As I mentioned at the outset of this review, at the time of our visit, restaurant dining rooms had just reopened and it would have been possible for us to dine inside. However, even though the evening was quite warm, we chose to remain outside rather than dine in the restaurant proper… Quite frankly, everything that we had read or heard recently gave us serious doubts about dining inside. The chances of contracting the virus seemed far greater, even with the social distancing of tables… And an article by the Texas Medical Association sealed the deal.

Dining during the VirusTheir panel of physicians rated the risk of contracting the virus while engaged in certain activities on a scale from 1 – 10 (1 being the lowest risk; 10 the highest). For example, the risk of opening the mail was rated at 1, the lowest risk possible, while going to a bar was rated at 9 an extremely high risk. Eating in a restaurant outside was rated at 4 (moderately low risk); whereas dining inside a restaurant was rated at 7 (moderately high risk). The same as traveling by plane, by the way.

Perhaps we are being overly cautious… but given what we consider the significant amount of risk involved, my dining partner and I have decided to avoid indoor dining, at least for the time being. Hopefully, by the time the cold weather prohibits al fresco dining, the situation will have changed for the better…But, once again, it’s your call.

Bon Appétit!

Be Safe

TAD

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The Battle of Brunch

by artfuldiner on June 18, 2020

in Breaking News, Opinion, Wining and Dining

Brunch 1According to the Oxford English Dictionary and Punch magazine, the origins of the word “Brunch” – a portmanteau of breakfast and lunch – may be traced to an 1895 article entitled “Brunch: A Plea” by Guy Beringer in the British magazine Hunter’s Weekly.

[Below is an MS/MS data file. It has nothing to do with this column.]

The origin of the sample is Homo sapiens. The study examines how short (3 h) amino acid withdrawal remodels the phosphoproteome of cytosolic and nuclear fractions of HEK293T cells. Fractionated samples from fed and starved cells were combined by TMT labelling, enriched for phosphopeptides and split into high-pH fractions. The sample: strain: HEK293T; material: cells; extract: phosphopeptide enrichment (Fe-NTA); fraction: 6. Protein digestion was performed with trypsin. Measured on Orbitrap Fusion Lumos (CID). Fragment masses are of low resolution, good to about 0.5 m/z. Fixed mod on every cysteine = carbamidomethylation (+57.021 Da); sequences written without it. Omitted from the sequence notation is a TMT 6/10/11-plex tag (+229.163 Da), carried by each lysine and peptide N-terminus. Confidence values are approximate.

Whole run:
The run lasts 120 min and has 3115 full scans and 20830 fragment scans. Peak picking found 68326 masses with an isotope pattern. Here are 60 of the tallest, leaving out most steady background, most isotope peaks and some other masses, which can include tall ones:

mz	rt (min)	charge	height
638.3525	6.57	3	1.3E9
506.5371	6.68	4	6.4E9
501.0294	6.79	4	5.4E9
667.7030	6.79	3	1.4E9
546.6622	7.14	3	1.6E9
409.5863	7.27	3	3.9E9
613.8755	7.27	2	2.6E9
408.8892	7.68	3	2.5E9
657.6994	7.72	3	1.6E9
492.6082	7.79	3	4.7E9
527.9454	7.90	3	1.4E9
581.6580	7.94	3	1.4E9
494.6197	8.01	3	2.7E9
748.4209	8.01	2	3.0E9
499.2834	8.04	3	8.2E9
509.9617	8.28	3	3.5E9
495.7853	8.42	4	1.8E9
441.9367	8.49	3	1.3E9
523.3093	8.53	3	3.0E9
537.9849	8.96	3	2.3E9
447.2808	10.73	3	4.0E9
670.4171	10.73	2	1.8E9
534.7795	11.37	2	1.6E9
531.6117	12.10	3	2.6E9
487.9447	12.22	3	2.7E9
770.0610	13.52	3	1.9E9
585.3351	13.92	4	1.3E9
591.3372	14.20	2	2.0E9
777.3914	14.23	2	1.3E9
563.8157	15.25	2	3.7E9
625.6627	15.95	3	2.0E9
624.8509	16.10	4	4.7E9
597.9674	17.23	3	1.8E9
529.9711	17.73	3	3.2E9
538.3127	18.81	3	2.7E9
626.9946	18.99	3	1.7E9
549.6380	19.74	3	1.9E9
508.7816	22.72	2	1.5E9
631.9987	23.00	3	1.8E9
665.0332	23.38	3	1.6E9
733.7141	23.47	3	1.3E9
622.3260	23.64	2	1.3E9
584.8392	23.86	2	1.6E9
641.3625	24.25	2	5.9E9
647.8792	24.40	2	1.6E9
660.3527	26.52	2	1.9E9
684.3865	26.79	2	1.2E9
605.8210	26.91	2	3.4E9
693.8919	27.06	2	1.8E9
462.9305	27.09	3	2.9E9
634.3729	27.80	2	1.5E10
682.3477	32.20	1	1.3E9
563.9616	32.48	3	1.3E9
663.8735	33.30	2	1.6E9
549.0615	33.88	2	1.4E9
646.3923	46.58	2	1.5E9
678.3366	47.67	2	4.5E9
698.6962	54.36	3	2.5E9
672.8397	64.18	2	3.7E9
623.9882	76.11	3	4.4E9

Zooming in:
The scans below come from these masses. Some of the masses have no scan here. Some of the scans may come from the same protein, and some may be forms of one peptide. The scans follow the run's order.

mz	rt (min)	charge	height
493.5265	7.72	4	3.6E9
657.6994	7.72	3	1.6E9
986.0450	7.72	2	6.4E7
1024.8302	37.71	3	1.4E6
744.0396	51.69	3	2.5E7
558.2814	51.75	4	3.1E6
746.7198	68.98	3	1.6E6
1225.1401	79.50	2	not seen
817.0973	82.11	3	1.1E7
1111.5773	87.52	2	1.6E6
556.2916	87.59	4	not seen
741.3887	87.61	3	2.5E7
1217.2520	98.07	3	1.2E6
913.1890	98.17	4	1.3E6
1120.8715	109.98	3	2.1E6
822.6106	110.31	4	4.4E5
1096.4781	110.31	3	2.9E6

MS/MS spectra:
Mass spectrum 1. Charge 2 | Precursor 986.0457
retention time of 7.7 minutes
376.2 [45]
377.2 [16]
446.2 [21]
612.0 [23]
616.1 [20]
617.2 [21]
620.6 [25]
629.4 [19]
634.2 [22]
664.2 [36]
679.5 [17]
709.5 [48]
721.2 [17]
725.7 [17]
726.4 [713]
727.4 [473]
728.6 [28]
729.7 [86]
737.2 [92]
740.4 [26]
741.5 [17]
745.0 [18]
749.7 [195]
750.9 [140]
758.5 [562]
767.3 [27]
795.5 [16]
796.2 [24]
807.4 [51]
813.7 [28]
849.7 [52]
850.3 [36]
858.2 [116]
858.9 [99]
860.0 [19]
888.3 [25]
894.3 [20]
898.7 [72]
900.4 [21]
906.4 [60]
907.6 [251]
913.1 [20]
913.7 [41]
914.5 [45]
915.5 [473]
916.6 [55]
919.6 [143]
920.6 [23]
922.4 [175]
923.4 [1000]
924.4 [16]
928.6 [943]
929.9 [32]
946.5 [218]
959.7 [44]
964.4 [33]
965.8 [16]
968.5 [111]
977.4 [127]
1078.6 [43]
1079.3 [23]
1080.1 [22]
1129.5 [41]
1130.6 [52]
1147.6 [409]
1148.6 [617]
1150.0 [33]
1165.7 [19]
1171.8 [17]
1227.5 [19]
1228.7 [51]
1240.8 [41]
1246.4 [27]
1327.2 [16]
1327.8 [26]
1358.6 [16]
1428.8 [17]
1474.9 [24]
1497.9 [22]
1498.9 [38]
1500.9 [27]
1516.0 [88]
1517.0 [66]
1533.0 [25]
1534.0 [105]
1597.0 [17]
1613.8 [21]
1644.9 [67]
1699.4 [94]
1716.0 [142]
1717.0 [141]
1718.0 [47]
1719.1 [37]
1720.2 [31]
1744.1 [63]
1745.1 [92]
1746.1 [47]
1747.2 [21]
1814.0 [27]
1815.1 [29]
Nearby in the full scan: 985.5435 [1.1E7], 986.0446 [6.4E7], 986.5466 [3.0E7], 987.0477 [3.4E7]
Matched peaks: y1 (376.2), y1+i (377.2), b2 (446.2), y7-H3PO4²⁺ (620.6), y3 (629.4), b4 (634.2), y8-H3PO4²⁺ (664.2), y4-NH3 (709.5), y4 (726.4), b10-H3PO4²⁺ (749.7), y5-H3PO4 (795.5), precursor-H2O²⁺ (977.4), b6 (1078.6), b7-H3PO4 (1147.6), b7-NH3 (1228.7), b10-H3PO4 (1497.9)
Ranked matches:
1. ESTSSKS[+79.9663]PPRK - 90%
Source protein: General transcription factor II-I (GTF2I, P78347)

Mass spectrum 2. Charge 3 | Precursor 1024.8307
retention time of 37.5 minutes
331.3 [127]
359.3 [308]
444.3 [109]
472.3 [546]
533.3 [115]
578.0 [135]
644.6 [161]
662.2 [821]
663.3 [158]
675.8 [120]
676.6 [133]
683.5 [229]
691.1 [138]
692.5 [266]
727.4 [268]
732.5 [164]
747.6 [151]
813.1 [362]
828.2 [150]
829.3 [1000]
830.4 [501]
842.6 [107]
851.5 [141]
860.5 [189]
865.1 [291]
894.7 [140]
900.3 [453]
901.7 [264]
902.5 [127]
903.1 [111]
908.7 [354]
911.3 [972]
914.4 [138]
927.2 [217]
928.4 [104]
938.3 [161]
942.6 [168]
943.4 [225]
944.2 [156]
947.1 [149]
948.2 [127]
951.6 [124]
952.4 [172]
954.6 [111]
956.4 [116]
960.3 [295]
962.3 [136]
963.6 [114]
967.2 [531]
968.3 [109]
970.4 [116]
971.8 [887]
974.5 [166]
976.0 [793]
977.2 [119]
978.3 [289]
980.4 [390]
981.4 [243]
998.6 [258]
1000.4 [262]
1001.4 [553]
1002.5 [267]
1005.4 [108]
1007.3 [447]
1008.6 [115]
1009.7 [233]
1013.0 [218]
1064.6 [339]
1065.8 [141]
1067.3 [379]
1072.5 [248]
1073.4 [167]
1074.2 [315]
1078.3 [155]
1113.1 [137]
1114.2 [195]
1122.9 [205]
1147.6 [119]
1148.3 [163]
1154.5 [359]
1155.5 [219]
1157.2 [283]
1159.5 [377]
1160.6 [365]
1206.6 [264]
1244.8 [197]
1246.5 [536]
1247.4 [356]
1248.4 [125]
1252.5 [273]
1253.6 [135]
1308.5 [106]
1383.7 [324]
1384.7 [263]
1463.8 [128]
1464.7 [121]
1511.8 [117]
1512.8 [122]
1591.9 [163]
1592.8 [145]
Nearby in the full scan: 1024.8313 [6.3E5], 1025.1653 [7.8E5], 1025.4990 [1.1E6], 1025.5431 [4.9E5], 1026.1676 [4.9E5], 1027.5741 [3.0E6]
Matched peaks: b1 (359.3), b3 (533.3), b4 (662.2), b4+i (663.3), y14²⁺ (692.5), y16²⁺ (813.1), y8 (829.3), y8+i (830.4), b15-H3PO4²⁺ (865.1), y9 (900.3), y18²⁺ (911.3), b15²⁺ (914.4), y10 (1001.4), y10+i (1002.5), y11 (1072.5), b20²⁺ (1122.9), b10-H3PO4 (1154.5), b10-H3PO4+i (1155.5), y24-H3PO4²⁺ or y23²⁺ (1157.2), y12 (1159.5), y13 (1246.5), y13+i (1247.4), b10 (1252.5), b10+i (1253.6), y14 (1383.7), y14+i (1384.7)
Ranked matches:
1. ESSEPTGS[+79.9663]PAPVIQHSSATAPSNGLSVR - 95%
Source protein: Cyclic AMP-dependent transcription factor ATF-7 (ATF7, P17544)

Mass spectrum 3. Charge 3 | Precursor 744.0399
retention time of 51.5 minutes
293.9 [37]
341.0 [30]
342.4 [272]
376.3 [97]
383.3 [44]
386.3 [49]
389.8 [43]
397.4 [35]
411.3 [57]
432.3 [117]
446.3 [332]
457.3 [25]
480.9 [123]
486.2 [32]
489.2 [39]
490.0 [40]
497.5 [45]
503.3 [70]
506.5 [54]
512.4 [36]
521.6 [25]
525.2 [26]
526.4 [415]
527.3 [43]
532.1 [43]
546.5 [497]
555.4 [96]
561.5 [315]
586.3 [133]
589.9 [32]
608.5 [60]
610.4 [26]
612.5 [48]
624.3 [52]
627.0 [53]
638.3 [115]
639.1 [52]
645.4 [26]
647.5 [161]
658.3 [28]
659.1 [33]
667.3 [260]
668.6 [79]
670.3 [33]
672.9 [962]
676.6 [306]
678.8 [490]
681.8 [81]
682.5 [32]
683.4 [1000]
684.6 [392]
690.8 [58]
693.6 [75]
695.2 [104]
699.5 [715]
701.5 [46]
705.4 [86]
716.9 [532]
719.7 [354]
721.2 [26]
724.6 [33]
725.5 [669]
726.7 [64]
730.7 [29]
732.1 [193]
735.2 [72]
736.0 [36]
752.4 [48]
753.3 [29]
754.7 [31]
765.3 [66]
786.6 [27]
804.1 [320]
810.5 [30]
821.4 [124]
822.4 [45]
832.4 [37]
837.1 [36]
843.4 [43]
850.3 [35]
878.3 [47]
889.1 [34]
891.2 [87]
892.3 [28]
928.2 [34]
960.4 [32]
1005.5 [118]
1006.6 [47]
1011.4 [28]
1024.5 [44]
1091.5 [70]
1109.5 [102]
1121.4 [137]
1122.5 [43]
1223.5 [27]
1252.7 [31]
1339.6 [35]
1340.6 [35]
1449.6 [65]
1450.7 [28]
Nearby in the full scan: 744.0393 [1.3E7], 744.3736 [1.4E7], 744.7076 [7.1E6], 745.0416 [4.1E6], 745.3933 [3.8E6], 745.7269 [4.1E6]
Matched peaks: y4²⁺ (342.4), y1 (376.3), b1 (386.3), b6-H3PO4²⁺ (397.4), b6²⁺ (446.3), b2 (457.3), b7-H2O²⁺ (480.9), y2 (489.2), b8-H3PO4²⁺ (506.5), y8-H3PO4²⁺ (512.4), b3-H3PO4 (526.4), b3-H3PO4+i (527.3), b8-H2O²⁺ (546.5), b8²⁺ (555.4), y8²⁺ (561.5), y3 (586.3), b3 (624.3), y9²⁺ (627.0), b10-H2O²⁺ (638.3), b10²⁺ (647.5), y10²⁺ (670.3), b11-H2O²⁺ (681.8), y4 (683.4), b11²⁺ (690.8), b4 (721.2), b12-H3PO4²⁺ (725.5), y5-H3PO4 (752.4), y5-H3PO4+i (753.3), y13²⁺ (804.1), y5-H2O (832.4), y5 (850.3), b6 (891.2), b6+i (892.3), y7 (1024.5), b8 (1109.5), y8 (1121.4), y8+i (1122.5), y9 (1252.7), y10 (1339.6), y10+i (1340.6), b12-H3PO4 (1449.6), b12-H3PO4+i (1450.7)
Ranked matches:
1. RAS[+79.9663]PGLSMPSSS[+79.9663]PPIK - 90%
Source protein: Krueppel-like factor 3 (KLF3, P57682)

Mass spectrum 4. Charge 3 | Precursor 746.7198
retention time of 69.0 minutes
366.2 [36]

Instead of indulging in a typically English Sunday post church dinner, Mr. Beringer suggested a new meal, perhaps served around 12:00 noon, that would begin with tea or coffee and other breakfast staples before moving on to heavier fare. In addition, by eliminating the need to get up early on Sunday, brunch made life infinitely more pleasant for Saturday night revelers. “Brunch,” he noted, “is cheerful, sociable and inciting. It is talk-compelling. It puts you in a good temper, it makes you satisfied with yourself and your fellow beings, it sweeps away the worries and cobwebs of the week.”

While brunch is clearly a British invention, the concept really came to fruition after crossing the pond… first in New Orleans, where it was transformed into a luxurious, elegant meal, and then gaining a popular foothold at the Waldorf Astoria, Delmonico’s, and other fine New York City restaurants.

Originally conceived as an elaborate drawn-out affair for the wealthy, brunch soon became part of mainstream dining. By 1939, the New York Times was pontificating that Sunday had become a two-meal day. By the 1960s, brunch’s popularity was giving rise to specific cookbooks, and by the 1990s, brunching had become an integral part of Saturday dining as well.

According to an article in the Washington Post, “Data from Google Trends show that search interest in brunch has been rising steadily since 2004.” This steady rise also includes noticeable spikes in searches during the spring of each year, which happen to correspond to Easter and Mother’s Day, two Sunday celebrations that appear to be synonymous with brunch for many Americans.